Jennifer Maia is the latest fighter to fall victim to a tainted supplement.
The UFC flyweight and former Invicta FC champion has accepted a six-month suspension from USADA after testing positive for a variety of banned substances in an out-of-competition test conducted on Aug. 16, 2018, the UFC’s anti-doping partner announced Tuesday. Maia tested positive for “furosemide, hydrochlorothiazide, chlorothiazide, and the thiazide metabolite 4-amino-6-chloro-1,3-benzenedisulfonamide (ACB),” all of which fall in the class of diuretics and masking agents.
In a statement, USADA said an internal investigation determined that a tainted supplement was the root of Maia’s failed test.
“During an investigation into the circumstances of her case, opened and sealed containers of a dietary supplement she was using at the time of the August 16, 2018 sample collection, and that she declared on her doping control form, were sent to the WADA-accredited laboratory in Brazil for analysis,” USADA’s statement read. “Although no prohibited substances were listed on the supplement label, the analysis revealed that both contained the prohibited substances for which Maia tested positive.”
Maia’s suspension is retroactive to Aug. 31, 2018, the date on which she was provisionally suspended, meaning she will be cleared to return to competition in March.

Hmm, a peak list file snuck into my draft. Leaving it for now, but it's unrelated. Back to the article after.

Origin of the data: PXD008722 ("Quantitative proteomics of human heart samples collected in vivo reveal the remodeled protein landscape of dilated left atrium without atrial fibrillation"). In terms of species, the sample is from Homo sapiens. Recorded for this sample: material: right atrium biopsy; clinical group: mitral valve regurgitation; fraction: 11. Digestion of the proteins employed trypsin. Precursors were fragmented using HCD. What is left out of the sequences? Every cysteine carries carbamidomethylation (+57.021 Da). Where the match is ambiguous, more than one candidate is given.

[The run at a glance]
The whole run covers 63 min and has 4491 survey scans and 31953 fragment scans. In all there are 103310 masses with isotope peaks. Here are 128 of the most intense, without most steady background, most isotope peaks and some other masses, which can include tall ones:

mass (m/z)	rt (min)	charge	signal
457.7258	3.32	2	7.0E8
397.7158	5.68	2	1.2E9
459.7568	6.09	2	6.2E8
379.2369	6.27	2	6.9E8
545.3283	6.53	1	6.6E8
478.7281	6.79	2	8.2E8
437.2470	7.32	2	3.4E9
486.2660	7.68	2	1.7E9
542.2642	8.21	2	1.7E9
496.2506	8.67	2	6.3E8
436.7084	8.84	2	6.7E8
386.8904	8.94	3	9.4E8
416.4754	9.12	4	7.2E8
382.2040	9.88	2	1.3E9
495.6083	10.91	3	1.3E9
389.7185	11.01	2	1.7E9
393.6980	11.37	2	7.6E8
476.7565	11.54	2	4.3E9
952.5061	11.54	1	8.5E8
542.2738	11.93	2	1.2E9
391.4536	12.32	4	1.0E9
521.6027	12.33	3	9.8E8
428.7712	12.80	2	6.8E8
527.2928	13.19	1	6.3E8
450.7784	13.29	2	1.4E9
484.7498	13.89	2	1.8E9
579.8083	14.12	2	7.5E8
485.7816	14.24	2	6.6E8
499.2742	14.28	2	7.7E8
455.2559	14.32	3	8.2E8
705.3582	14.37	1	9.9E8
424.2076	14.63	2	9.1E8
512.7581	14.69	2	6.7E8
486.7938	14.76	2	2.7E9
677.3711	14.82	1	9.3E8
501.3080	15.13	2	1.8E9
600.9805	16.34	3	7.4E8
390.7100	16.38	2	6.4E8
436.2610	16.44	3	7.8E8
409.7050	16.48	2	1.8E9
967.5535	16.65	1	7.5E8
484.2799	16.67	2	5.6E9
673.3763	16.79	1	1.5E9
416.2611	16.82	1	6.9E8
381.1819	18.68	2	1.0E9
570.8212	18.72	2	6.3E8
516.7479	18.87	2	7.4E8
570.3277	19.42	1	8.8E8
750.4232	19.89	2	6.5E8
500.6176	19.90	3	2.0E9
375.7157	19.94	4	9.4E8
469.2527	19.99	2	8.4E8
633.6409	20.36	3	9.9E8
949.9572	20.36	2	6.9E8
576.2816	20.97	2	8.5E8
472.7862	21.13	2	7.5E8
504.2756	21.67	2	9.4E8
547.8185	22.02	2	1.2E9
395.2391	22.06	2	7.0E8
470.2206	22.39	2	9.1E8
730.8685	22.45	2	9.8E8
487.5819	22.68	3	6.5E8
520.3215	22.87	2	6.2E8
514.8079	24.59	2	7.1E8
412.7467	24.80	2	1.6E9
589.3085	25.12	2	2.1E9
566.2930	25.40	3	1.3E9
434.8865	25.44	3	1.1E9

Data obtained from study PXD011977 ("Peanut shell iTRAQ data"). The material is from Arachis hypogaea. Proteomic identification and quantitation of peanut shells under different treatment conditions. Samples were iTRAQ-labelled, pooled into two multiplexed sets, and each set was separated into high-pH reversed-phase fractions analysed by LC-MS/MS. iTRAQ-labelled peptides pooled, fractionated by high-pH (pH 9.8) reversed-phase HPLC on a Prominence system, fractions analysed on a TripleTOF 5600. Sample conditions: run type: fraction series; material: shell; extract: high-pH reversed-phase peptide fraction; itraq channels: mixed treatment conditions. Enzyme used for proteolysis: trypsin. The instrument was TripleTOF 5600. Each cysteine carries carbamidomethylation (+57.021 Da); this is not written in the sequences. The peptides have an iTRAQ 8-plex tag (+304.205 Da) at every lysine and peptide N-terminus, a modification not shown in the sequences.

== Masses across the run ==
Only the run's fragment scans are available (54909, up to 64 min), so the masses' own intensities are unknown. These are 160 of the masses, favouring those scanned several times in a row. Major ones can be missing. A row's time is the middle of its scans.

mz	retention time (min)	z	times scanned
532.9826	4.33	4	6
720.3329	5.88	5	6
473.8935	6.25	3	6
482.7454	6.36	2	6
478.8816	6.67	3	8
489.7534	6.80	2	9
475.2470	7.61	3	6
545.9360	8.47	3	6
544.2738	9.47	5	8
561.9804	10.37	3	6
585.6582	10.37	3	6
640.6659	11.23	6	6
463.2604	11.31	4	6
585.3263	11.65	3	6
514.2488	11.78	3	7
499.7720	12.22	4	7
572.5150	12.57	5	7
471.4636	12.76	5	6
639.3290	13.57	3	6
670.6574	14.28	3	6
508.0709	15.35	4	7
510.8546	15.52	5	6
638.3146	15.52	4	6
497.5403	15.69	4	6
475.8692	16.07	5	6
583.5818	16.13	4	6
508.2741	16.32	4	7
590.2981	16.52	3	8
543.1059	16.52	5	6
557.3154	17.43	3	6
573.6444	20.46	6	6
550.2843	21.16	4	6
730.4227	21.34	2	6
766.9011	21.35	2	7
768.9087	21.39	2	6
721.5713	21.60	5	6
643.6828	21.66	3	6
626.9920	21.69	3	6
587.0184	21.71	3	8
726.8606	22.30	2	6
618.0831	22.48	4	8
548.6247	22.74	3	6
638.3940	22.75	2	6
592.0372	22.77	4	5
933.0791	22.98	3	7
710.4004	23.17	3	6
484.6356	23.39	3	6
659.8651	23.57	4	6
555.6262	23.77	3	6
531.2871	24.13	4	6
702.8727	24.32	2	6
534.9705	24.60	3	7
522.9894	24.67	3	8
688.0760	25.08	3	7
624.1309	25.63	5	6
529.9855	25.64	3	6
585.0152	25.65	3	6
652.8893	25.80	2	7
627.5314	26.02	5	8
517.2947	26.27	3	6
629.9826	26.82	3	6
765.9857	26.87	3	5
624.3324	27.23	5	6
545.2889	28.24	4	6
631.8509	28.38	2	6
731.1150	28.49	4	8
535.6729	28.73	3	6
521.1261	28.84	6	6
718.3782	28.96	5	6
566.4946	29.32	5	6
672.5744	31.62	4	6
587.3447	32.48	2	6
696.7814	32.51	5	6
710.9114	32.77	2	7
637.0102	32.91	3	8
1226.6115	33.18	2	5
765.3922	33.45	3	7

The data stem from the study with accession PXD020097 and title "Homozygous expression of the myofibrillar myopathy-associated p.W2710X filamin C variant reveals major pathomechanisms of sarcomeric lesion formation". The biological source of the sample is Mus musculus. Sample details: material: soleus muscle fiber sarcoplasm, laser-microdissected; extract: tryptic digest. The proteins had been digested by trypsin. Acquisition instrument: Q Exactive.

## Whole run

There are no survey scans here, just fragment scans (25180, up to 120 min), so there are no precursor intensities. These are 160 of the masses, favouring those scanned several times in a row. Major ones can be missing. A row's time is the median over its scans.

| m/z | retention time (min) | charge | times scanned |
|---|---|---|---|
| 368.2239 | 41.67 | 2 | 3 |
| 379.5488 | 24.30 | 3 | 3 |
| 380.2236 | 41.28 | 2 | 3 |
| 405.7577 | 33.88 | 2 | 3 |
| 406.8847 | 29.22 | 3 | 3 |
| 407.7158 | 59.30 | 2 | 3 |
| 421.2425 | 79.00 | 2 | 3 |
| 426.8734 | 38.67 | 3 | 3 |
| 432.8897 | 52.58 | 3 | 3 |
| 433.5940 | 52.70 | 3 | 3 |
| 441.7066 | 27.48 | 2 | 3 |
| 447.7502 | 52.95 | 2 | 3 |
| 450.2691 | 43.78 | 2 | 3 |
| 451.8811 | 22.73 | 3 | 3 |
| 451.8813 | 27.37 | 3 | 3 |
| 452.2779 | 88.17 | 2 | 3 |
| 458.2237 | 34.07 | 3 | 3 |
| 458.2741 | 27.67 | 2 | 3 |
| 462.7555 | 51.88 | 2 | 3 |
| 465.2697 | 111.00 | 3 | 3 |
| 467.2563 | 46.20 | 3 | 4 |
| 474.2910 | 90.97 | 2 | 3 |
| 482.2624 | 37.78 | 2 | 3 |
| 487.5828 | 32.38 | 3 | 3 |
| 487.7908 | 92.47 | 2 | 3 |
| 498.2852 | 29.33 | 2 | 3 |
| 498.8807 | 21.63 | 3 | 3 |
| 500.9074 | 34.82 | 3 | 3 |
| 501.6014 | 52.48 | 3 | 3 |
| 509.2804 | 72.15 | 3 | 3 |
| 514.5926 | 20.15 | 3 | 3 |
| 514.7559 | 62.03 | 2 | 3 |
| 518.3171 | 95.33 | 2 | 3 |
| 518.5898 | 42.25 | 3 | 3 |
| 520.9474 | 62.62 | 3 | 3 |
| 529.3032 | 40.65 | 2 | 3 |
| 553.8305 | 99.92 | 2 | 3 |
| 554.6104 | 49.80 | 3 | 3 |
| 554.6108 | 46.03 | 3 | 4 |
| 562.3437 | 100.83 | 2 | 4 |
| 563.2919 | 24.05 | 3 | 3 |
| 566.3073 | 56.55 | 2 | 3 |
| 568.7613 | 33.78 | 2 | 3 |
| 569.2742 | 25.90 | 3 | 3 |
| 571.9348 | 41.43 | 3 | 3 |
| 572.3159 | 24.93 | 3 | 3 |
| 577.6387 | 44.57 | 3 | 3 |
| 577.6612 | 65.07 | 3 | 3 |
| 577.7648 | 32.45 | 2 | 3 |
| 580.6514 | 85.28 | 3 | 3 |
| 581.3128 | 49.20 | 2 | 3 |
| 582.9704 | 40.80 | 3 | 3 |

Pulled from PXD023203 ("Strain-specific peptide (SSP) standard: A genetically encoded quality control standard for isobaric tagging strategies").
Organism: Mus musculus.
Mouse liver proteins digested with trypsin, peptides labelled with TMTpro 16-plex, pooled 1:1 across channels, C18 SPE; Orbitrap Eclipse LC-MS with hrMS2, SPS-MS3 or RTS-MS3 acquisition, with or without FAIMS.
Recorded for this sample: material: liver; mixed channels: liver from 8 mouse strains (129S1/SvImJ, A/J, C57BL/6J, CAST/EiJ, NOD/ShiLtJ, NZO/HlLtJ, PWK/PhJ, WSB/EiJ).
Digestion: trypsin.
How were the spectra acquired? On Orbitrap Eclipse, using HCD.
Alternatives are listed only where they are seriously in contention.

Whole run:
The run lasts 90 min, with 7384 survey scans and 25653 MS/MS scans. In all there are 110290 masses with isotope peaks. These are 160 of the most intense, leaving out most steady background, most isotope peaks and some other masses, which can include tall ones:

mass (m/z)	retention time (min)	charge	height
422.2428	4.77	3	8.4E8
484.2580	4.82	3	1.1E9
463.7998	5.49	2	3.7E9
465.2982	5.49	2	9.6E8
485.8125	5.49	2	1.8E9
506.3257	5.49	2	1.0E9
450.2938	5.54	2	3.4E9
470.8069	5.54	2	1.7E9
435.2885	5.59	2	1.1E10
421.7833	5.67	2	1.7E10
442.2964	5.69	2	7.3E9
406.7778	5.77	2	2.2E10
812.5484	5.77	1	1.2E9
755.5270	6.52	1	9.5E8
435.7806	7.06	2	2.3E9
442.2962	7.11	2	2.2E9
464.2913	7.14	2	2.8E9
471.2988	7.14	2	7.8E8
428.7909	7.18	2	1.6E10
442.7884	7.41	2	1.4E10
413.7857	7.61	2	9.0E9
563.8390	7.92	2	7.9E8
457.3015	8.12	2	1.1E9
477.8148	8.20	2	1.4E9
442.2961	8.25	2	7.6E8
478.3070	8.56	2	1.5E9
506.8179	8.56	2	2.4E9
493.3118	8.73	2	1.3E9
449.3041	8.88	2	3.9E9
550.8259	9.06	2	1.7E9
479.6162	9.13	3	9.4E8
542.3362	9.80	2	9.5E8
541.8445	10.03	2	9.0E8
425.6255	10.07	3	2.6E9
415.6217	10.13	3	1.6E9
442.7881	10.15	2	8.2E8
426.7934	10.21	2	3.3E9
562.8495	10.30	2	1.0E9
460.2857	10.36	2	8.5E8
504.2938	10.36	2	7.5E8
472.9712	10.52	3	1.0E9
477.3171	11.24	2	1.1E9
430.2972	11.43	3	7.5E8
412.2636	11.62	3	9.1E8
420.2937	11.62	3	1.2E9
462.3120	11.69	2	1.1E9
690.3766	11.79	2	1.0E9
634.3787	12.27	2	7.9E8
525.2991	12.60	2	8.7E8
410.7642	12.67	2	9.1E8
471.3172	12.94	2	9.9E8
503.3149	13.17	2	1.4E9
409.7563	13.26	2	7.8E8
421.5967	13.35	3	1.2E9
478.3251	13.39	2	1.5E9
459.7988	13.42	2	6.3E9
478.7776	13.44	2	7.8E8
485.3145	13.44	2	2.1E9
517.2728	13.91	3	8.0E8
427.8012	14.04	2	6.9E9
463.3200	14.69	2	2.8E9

Maia (15-5-1) suffered a unanimous decision loss to Liz Carmouche in her Octagon debut in July 2018 at UFC Boise. Prior to that, the 30-year-old fighter racked up a six-fight win streak that saw her twice successfully defend her Invicta FC flyweight title against Roxanne Modafferi and Agnieszka Niedzwiedz.
Speaking with MMA Fighting on Tuesday, Maia detailed the process.
“They did this test a month after the fight and I was cool because I know I would never use anything illegal,” Maia said. “I was too swollen after the fight because I retain fluid, so I took capsules of natural tea. However, 20 days after the antidoping exam I received a letter informing me that I had used diuretics. I knew I never used anything, so I imagined it had to be the tea since the other supplements I used before the fight, the post-fight antidoping test came back clean.”
Maia contacted USADA and denied ever using banned substances, and asked the entity to test the capsules to check if they were tainted. The tests proved the capsules were contaminated with furosemide, hydrochlorothiazide, chlorothiazide, and the thiazide metabolite 4-amino-6-chloro-1,3-benzenedisulfonamide.
“I suffered a lot during this whole process because I knew I never did anything wrong,” Maia said. “I’ve been tested since I joined Invicta more than five years ago and I never failed any test, and this test proved that the tea really was contaminated. The punishment for this failure would have been a year, so they reduced it to six months since I was able to prove it was contaminated.”
Feeling “relieved” after proving her innocence, Maia now shifts her focus back to fighting. Born in Curitiba and training at Chute Boxe, the former Invicta FC champion hopes to be part of the UFC 237 pay-per-view event, which could take place in a 45,000-seat soccer stadium in Curitiba, Brazil, on May 11, but is down to fighting sooner as well.